Under Twenty . . . . . . . . . 5,997 / 5,983
7,349 / 7,353 5,626
/ 5,631 18,972 / 18,968
"All the following years until the last-known (1897) give the same results.
"I had care to send you these facts, which every one can appreciate as he thinks best; and I hope that, for love of truth, you will publish them in the British Medical Journal."
I remain, dear Sir,
Yours most faithfully,
Charles Ruata, M.D.,
of Materia Medica in the University of Perugia,
* * * * *
During the decades surrounding the start of the Twentieth Century, Victorian society was jolted by a civil movement against the smallpox vaccination program imposed by the English Government. A preconceived fear of the artificial inoculation of the virus in the human body produced a reaction from both the common people and the clergy--and even from progressive politicians, one of whose main agenda was a general reform of public health policies. Wallace took an active role in the campaign, and in the present work (as well as in the main ones that preceded it: S374 and S536) pointed out that although the second half of the Nineteenth Century had witnessed a decrease in the number of smallpox-caused deaths, the number of epidemics had actually grown steadily. He claimed that while it was possible to show that vaccination had effectively increased the number of epidemics, there was no evidence that it had led to a decrease in the death rate. Wallace denied, for example, the 1883 official figures regarding the situation at the Metropolitan Hospital: according to these statistics smallpox had killed 45% of the unvaccinated victims, and only 15% of the vaccinated. Wallace pointed out that the aged, weak children, tramps, and criminals who had escaped the program were included among the unvaccinated; thus this category included the weakest and most ill individuals to begin with. Wallace also noted that many people, driven by fear, had exhibited false documents claiming they were already vaccinated.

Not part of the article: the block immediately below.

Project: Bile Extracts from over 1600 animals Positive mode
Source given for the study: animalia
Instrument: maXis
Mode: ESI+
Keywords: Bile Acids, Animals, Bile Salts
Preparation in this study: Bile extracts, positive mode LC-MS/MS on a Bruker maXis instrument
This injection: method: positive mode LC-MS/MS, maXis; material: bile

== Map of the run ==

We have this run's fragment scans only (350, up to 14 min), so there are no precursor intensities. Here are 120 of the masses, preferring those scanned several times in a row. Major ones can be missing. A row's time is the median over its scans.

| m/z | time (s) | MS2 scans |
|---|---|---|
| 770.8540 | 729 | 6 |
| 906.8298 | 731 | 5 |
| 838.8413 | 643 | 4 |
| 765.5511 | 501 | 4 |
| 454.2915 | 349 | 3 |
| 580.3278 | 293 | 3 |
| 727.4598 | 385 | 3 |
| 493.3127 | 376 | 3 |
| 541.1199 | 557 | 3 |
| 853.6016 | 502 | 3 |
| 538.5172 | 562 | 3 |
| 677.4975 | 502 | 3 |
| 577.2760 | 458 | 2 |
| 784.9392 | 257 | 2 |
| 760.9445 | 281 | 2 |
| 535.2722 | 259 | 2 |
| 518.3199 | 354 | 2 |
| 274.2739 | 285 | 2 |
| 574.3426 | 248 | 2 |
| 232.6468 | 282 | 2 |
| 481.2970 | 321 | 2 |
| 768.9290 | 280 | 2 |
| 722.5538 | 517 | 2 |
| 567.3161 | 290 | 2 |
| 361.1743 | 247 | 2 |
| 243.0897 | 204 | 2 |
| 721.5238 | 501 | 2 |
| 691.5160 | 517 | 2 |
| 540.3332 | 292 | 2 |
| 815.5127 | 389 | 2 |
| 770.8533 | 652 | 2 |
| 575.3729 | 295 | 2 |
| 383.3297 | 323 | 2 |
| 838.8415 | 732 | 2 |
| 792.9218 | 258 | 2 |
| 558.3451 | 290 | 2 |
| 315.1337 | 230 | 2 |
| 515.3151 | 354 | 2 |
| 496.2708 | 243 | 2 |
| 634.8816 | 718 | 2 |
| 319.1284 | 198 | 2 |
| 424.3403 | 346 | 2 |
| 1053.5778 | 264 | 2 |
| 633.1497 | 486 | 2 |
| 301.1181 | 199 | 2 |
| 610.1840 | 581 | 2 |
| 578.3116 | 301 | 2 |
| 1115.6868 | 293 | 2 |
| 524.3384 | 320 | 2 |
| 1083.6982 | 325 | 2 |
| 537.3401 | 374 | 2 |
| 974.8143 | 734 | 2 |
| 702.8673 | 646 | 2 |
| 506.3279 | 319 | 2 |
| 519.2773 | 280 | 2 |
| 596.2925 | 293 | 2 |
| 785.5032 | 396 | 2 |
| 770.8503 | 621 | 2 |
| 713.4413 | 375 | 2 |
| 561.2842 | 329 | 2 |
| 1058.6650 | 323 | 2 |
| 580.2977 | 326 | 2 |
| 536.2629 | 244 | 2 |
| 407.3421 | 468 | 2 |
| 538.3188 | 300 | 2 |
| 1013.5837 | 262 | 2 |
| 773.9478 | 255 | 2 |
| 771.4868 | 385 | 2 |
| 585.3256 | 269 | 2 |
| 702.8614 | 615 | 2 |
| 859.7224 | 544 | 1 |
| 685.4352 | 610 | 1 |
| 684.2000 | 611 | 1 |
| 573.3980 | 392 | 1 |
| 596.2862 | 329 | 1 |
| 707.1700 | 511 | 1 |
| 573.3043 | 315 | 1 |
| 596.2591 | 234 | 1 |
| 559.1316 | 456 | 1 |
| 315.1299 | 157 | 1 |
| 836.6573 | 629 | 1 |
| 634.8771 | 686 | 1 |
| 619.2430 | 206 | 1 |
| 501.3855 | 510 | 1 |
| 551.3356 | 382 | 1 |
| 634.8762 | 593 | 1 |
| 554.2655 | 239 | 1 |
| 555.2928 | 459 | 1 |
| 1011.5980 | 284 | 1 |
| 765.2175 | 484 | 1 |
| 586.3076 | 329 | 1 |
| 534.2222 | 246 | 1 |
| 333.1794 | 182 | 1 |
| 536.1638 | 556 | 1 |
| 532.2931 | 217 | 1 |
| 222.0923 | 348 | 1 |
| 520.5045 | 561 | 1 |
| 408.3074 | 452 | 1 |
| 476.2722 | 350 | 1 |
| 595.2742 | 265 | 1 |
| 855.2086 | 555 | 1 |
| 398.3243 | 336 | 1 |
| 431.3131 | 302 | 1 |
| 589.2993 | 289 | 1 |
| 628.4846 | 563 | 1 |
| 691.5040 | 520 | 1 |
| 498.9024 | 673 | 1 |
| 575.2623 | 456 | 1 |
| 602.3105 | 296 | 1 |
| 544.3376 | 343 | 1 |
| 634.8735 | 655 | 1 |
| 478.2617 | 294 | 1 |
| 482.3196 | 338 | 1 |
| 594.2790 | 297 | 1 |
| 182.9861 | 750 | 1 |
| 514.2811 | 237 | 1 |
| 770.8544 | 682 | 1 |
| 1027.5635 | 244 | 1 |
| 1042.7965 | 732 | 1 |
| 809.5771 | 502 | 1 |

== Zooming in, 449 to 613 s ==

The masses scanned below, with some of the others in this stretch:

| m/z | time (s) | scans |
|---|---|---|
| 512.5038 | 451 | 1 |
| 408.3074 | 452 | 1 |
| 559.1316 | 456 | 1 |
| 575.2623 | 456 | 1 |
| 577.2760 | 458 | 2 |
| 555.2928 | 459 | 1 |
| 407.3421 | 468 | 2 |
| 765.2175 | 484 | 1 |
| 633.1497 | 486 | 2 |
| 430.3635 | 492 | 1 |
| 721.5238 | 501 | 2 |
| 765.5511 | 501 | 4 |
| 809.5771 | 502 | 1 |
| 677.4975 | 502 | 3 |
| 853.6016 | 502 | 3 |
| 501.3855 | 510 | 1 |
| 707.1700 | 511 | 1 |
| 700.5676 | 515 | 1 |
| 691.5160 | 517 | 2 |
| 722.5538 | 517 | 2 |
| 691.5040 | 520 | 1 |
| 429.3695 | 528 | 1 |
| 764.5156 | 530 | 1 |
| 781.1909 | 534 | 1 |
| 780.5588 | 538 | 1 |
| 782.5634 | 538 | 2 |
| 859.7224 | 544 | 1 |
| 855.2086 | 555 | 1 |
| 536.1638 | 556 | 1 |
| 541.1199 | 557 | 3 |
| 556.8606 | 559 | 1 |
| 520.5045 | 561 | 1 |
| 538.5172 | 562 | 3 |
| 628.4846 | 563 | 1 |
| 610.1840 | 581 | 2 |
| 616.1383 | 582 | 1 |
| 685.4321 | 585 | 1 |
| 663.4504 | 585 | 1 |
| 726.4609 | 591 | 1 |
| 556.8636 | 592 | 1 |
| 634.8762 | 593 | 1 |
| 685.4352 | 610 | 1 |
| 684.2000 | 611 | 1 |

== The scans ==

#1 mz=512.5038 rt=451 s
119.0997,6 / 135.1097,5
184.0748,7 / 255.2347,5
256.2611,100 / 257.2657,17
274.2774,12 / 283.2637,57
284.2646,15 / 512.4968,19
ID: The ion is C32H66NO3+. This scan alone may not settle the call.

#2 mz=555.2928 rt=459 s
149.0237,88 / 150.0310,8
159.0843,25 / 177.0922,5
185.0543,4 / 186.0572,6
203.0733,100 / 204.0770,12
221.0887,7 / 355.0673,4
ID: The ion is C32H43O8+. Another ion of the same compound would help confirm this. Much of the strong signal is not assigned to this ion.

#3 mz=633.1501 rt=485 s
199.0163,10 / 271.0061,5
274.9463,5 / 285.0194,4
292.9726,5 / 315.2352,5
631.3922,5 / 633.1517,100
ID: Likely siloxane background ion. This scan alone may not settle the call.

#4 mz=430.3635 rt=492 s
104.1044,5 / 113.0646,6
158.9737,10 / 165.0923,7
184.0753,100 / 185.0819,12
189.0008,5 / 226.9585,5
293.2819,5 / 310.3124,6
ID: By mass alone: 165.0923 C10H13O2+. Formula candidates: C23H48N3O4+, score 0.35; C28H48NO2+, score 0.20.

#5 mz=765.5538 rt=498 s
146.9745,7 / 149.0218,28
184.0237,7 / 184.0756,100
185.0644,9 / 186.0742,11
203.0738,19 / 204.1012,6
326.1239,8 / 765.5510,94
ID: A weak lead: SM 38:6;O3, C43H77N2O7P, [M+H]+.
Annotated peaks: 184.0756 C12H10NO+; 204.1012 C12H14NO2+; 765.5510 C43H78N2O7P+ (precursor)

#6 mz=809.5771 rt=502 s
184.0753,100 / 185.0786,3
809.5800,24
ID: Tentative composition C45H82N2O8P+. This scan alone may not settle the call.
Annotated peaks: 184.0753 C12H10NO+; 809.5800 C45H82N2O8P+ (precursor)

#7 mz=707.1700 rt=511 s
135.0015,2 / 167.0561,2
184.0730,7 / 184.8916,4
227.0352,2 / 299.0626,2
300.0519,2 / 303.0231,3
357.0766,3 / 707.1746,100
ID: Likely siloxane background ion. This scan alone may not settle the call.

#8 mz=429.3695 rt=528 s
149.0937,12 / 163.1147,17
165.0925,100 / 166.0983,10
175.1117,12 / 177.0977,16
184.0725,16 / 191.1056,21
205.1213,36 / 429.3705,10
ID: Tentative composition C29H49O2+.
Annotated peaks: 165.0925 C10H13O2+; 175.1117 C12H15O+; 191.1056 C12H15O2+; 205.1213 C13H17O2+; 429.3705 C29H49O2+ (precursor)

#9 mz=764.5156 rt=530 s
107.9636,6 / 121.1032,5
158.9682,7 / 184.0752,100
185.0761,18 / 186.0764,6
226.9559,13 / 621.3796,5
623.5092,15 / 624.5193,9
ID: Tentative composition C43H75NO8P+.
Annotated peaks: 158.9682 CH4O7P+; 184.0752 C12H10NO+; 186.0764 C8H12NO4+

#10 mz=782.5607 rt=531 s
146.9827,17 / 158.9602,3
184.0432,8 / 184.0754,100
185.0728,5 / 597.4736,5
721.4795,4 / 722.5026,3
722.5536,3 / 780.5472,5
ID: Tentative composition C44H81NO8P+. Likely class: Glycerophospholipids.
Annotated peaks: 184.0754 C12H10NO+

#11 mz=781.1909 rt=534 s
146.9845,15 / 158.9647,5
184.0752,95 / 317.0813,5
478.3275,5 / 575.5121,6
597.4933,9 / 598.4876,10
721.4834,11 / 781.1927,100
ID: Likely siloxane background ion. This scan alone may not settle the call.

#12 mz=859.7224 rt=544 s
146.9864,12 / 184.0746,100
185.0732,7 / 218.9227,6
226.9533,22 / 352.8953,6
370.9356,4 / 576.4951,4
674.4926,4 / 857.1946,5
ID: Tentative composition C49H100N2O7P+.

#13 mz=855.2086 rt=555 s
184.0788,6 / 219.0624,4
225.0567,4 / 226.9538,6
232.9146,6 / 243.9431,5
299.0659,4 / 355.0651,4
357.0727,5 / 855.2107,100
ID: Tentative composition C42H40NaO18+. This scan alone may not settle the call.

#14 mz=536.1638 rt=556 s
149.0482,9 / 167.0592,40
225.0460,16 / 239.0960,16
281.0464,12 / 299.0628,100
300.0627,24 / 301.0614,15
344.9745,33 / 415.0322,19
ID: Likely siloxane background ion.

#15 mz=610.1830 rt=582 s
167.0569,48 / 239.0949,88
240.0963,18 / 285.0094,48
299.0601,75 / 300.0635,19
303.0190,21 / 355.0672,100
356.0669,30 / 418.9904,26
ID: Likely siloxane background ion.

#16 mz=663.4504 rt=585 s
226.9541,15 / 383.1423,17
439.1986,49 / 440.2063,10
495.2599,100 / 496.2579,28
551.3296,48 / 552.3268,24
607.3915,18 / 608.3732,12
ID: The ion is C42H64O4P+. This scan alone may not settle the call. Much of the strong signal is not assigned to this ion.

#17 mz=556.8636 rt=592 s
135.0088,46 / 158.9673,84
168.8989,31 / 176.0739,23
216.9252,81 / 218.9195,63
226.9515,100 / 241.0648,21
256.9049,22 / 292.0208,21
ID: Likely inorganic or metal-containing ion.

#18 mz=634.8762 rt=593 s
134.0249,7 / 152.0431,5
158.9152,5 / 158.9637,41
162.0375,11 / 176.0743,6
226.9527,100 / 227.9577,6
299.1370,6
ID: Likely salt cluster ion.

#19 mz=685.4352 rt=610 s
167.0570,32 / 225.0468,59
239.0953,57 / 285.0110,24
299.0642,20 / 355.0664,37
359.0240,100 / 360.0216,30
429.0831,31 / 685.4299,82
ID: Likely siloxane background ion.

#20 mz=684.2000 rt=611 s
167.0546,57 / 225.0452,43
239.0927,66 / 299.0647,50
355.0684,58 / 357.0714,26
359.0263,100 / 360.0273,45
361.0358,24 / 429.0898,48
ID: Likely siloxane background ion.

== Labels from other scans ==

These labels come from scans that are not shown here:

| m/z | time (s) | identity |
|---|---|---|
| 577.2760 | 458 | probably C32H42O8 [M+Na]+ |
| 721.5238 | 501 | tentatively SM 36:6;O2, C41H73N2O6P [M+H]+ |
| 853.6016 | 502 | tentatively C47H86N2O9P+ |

Wallace's moral principles and liberal and socialist beliefs played an important role in leading him to view mandatory vaccination as an unbearable imposition on personal freedom and privacy. Meanwhile, his vision of harmonia naturae (the world viewed as the tangible manifestation of an unbroken and harmonious system) induced him to hypothesize a certain compatibility and co-existence between man and microbe. On the one hand, and in accordance with the law of survival of the fittest, germs/viruses have a role in eliminating the weakest organisms (a notion similar to ideas held at that time on the nature of human warfare). But in human society, Wallace maintained, solidarity and civil progress are more important. Healthy living conditions can be achieved by proper hygiene and a good diet. A man who is physically and mentally healthy is potentially unassailable by diseases. The use of chemicals in medicine could thus disrupt the delicate natural balance, and have a negative rather than beneficial effect.
Today it is easy to smile at those who in the decades around 1900 fought to abolish vaccination. But there was more to this reform-minded civil protest than mere superstition, factiousness or obscurantism. Claiming that vaccination was responsible for killing lives rather than saving them was certainly hyperbole; nevertheless, it is sometimes true that medical innovations can, if applied with excessive vigor, prove harmful. Here, it should not be forgotten that the process of inactivation of the vaccinal lymph was yet to be invented. Later on, smallpox was eradicated--by using the same tool (i.e. vaccination), but through vaccine doses that were much reduced and purified compared to those used during Wallace's time, which are today known to cause serious side effects.